Waiting isn't fun for anyone. I used to think I was good at waiting. Then I entered the grocery store, the DMV, went to a restaurant, an amusement park, and drove my car around town. Like I said, waiting isn't fun for anyone.
If patience doesn't come naturally to adults, it certainly doesn't come naturally to preschoolers. Think of just some of the factors working against your child:
- Our culture of instant gratification
- Their own short attention spans
- Natural human selfishness
- Electronic devices
Since patience doesn't come naturally to any of us, it must be learned through consistent instruction. Here are four ways to help your preschooler learn how to wait.
1. Use Technology Wisely
When our children get antsy, it's easy to turn to the iPad for the solution. It's an easy decision that can have a lot of bad consequences. Here's how one article puts it.
More often than not, adults are handing their tablets and cell phones to young children to keep them entertained during waiting times. While this can be helpful in the moment, it may backfire in the long run. First, experts strongly advise against children under age 2 using devices with screens since there is some evidence it adversely impacts development and no evidence that it advances development. Second, children who are constantly entertained by technology are missing out on opportunities to learn how to entertain themselves, develop communication skills, build sustained focus, and expand their interests.
2. Develop Waiting Activities
A child's struggle with patience is sometimes predictable. For instance, if your preschooler sits with you during a church service every Sunday, you can anticipate that she will struggle to sit still.
When these predictable situations arise, be prepared with fun activities. For instance, you can develop a "Church Bag" that is only used at services. Fill it with special books or favorite coloring pages so that your preschooler begins anticipating these times rather than dreading them.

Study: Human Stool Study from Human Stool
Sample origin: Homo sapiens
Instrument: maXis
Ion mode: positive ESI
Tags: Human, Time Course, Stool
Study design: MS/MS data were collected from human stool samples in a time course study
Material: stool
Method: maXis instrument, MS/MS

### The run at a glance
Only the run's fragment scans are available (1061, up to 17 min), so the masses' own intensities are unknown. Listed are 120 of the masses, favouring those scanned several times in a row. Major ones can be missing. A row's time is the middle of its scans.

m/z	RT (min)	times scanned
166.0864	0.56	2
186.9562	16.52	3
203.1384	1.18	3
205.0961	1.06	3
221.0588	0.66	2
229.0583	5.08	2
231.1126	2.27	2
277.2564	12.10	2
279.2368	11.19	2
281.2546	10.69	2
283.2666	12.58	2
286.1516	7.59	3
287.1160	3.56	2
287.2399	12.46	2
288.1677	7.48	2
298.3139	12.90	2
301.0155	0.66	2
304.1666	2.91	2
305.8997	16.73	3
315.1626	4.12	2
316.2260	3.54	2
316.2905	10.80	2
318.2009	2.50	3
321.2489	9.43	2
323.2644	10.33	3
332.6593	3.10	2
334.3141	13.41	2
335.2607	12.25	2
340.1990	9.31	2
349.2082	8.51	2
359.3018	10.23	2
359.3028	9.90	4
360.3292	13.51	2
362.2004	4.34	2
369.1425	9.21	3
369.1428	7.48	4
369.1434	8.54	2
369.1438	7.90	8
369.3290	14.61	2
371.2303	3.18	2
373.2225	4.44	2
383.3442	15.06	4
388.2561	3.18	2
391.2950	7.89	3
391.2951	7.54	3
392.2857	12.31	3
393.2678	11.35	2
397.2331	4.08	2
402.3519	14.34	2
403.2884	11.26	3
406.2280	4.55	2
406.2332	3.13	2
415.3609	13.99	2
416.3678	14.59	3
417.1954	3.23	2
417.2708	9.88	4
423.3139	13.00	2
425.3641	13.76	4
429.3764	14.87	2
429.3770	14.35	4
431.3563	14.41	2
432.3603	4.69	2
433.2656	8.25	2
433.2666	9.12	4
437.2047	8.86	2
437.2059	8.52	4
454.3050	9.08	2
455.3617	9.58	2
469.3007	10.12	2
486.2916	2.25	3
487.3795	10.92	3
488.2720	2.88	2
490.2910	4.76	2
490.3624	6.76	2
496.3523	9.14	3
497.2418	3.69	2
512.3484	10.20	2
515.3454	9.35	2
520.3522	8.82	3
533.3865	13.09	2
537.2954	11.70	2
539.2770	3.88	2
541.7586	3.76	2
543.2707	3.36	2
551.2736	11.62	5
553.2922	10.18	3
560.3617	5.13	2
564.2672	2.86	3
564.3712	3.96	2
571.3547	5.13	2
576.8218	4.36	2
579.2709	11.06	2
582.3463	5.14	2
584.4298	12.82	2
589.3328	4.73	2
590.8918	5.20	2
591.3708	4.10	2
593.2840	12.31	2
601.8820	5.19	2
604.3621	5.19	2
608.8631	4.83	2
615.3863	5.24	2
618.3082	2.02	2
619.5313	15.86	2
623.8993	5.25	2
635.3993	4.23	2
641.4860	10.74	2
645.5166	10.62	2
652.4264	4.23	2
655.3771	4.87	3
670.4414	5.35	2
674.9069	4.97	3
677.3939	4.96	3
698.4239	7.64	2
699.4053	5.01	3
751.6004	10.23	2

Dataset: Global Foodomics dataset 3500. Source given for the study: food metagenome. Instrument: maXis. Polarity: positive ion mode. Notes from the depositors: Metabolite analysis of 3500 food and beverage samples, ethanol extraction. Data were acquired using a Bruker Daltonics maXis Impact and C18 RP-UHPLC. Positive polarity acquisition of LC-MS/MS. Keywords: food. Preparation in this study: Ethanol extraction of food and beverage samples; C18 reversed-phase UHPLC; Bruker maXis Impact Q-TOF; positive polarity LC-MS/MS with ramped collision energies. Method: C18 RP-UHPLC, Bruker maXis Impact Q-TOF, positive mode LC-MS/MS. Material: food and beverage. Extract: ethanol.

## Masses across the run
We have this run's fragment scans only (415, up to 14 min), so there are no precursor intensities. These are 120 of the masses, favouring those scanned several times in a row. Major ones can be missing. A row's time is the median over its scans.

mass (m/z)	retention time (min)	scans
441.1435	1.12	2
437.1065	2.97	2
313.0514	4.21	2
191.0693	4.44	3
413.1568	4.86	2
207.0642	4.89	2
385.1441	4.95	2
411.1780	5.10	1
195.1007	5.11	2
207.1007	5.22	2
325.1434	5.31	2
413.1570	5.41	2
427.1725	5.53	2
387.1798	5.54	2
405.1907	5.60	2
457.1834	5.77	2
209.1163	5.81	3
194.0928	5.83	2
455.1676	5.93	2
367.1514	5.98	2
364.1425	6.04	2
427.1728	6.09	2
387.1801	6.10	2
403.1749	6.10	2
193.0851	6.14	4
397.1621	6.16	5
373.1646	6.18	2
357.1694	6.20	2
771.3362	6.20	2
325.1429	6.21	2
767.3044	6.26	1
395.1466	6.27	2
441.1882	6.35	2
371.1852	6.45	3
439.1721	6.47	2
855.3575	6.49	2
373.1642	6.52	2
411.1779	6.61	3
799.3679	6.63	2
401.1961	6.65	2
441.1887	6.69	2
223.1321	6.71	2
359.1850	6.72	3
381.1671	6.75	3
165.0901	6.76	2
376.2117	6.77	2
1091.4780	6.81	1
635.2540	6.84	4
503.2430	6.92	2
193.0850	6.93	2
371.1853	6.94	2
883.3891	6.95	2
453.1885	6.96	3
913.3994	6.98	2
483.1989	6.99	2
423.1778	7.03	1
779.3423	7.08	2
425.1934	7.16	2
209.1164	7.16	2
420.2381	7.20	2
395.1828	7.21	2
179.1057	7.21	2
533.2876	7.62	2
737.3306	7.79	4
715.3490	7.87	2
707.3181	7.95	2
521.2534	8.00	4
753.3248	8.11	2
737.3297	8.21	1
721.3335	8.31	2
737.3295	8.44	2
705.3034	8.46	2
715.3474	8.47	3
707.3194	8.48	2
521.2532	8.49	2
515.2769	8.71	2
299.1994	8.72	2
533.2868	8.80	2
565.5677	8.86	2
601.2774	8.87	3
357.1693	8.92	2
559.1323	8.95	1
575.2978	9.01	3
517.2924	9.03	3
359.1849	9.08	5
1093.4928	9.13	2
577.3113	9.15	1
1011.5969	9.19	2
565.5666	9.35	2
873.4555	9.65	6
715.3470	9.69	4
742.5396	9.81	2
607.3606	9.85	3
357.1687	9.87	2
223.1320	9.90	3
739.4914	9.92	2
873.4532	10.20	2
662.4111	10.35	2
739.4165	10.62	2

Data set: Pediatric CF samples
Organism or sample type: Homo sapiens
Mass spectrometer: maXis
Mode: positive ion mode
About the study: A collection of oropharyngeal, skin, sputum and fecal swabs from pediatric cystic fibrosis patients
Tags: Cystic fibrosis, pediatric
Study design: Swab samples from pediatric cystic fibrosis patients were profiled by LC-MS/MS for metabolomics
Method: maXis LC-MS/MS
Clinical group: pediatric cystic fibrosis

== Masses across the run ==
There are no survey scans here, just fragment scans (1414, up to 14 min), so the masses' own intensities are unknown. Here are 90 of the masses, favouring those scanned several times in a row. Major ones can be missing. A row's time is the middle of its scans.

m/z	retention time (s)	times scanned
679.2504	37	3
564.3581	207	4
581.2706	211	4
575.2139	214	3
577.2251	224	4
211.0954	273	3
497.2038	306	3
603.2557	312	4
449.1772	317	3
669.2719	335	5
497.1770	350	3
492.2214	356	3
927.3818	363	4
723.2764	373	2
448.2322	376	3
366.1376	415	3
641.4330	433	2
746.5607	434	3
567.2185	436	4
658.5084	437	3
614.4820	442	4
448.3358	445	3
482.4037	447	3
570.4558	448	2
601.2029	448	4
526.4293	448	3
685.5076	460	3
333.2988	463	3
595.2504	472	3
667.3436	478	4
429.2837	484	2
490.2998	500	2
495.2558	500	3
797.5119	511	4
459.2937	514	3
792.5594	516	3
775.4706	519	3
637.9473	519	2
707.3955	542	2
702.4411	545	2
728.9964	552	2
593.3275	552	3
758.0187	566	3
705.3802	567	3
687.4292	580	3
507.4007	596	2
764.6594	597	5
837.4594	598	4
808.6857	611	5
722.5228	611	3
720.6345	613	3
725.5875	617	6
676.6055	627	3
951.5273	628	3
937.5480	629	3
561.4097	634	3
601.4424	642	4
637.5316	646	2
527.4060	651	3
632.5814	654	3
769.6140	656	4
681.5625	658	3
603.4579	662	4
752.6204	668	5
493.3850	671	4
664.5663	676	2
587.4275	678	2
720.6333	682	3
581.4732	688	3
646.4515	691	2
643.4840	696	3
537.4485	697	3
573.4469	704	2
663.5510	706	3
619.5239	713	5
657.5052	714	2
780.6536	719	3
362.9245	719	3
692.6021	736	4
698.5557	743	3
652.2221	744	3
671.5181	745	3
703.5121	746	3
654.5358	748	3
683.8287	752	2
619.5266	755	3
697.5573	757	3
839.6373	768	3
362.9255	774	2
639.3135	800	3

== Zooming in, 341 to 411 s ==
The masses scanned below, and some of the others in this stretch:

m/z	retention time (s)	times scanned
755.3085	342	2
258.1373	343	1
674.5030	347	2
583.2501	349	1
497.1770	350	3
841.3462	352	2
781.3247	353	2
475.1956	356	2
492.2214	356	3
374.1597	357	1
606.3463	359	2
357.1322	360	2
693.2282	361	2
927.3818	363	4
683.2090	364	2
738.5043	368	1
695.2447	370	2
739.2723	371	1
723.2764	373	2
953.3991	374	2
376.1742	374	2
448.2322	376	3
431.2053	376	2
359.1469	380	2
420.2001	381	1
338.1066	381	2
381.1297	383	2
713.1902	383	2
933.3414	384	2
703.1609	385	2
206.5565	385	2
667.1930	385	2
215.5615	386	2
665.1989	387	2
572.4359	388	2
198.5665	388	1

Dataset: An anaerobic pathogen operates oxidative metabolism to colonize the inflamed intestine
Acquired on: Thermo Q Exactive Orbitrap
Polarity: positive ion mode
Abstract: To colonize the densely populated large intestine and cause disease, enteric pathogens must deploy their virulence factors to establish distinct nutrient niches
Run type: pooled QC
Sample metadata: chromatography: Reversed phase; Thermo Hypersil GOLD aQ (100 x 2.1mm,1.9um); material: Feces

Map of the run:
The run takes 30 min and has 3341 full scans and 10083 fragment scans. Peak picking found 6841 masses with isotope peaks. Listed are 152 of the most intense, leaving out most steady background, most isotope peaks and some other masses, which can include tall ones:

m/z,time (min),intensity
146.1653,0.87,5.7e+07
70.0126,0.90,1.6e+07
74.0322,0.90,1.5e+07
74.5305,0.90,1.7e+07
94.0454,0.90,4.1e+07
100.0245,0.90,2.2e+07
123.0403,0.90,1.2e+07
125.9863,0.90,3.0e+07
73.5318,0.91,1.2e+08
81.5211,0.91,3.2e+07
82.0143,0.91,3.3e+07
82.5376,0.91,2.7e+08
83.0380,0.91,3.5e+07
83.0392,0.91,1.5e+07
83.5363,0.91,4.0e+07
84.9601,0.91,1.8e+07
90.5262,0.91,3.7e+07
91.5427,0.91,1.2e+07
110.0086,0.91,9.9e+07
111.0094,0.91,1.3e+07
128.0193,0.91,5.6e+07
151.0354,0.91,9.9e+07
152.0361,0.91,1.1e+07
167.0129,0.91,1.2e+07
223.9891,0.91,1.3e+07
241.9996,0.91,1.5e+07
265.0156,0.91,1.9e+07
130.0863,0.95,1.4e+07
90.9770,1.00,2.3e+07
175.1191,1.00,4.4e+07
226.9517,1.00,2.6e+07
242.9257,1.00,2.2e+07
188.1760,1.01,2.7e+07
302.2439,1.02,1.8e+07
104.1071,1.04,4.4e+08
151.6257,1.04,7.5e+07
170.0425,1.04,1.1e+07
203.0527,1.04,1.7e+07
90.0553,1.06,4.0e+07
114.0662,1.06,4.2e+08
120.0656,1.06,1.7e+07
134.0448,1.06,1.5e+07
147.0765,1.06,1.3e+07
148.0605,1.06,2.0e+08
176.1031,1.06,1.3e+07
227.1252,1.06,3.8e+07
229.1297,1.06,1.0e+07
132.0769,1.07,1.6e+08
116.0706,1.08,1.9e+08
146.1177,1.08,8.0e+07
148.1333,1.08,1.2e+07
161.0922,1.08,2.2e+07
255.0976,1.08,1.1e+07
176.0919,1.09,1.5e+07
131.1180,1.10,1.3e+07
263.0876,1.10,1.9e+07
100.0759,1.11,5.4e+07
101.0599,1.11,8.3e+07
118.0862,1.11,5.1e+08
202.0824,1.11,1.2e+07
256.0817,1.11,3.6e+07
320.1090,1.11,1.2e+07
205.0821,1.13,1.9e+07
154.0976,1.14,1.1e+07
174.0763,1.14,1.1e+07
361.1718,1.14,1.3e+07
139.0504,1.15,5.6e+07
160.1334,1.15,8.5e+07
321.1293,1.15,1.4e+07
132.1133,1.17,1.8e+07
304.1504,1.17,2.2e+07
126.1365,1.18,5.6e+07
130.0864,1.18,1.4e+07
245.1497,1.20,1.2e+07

If your activity involves a more active environment, consider some of the following from this Bright Horizons post.
- Play guessing games. "Twenty Questions" or "I Spy" can entertain for a long time. Both games help children develop and practice thinking and reasoning skills.
- Go on an alphabet hunt. Try to find all of the letters in the alphabet in the room, on a menu, on signs, wherever. Do this together or have a competition.
- Play favorites. Take turns naming categories like snacks, beverages, playground equipment, books, ice cream flavors, etc. and share your favorites. You can also ask each other questions like, "If you had to pick between chocolate and vanilla, which ice cream flavor would you pick?" Get creative and silly with your questions, such as, "If you had to turn into a farm animal, which animal would you be?"
- Explore categories further by choosing one and listing all the ideas you can think of together that fit; categories like girl's or boy's names, fruits, or animals work well.
- Practice physical development by pretending you are mirror images of each other. One person does the movement and the other person has to quickly imitate it. You can do this standing up or with smaller hand and face movements if you're seated.
3. Practice Patience
Teach your children what patience feels like by engaging in activities that don't produce immediate results: games like puzzles or blocks, planting and tending a garden, etc.
Furthermore, don't always respond immediately to their requests. If they ask you for a snack, don't automatically drop everything you're doing. Instead, make an occasional practice of intentionally delaying gratification (i.e., "When the big hand of the clock points at the 5, I will get you your snack").
4. Learn to Praise
Children learn what's acceptable through praise as much as through correction. Make a practice of praising your child when they respond with mature patience. Treat them to ice cream or plan a special trip to the zoo to celebrate their growth.
For more tips on teaching patience, check out this blog post by Scary Mommy.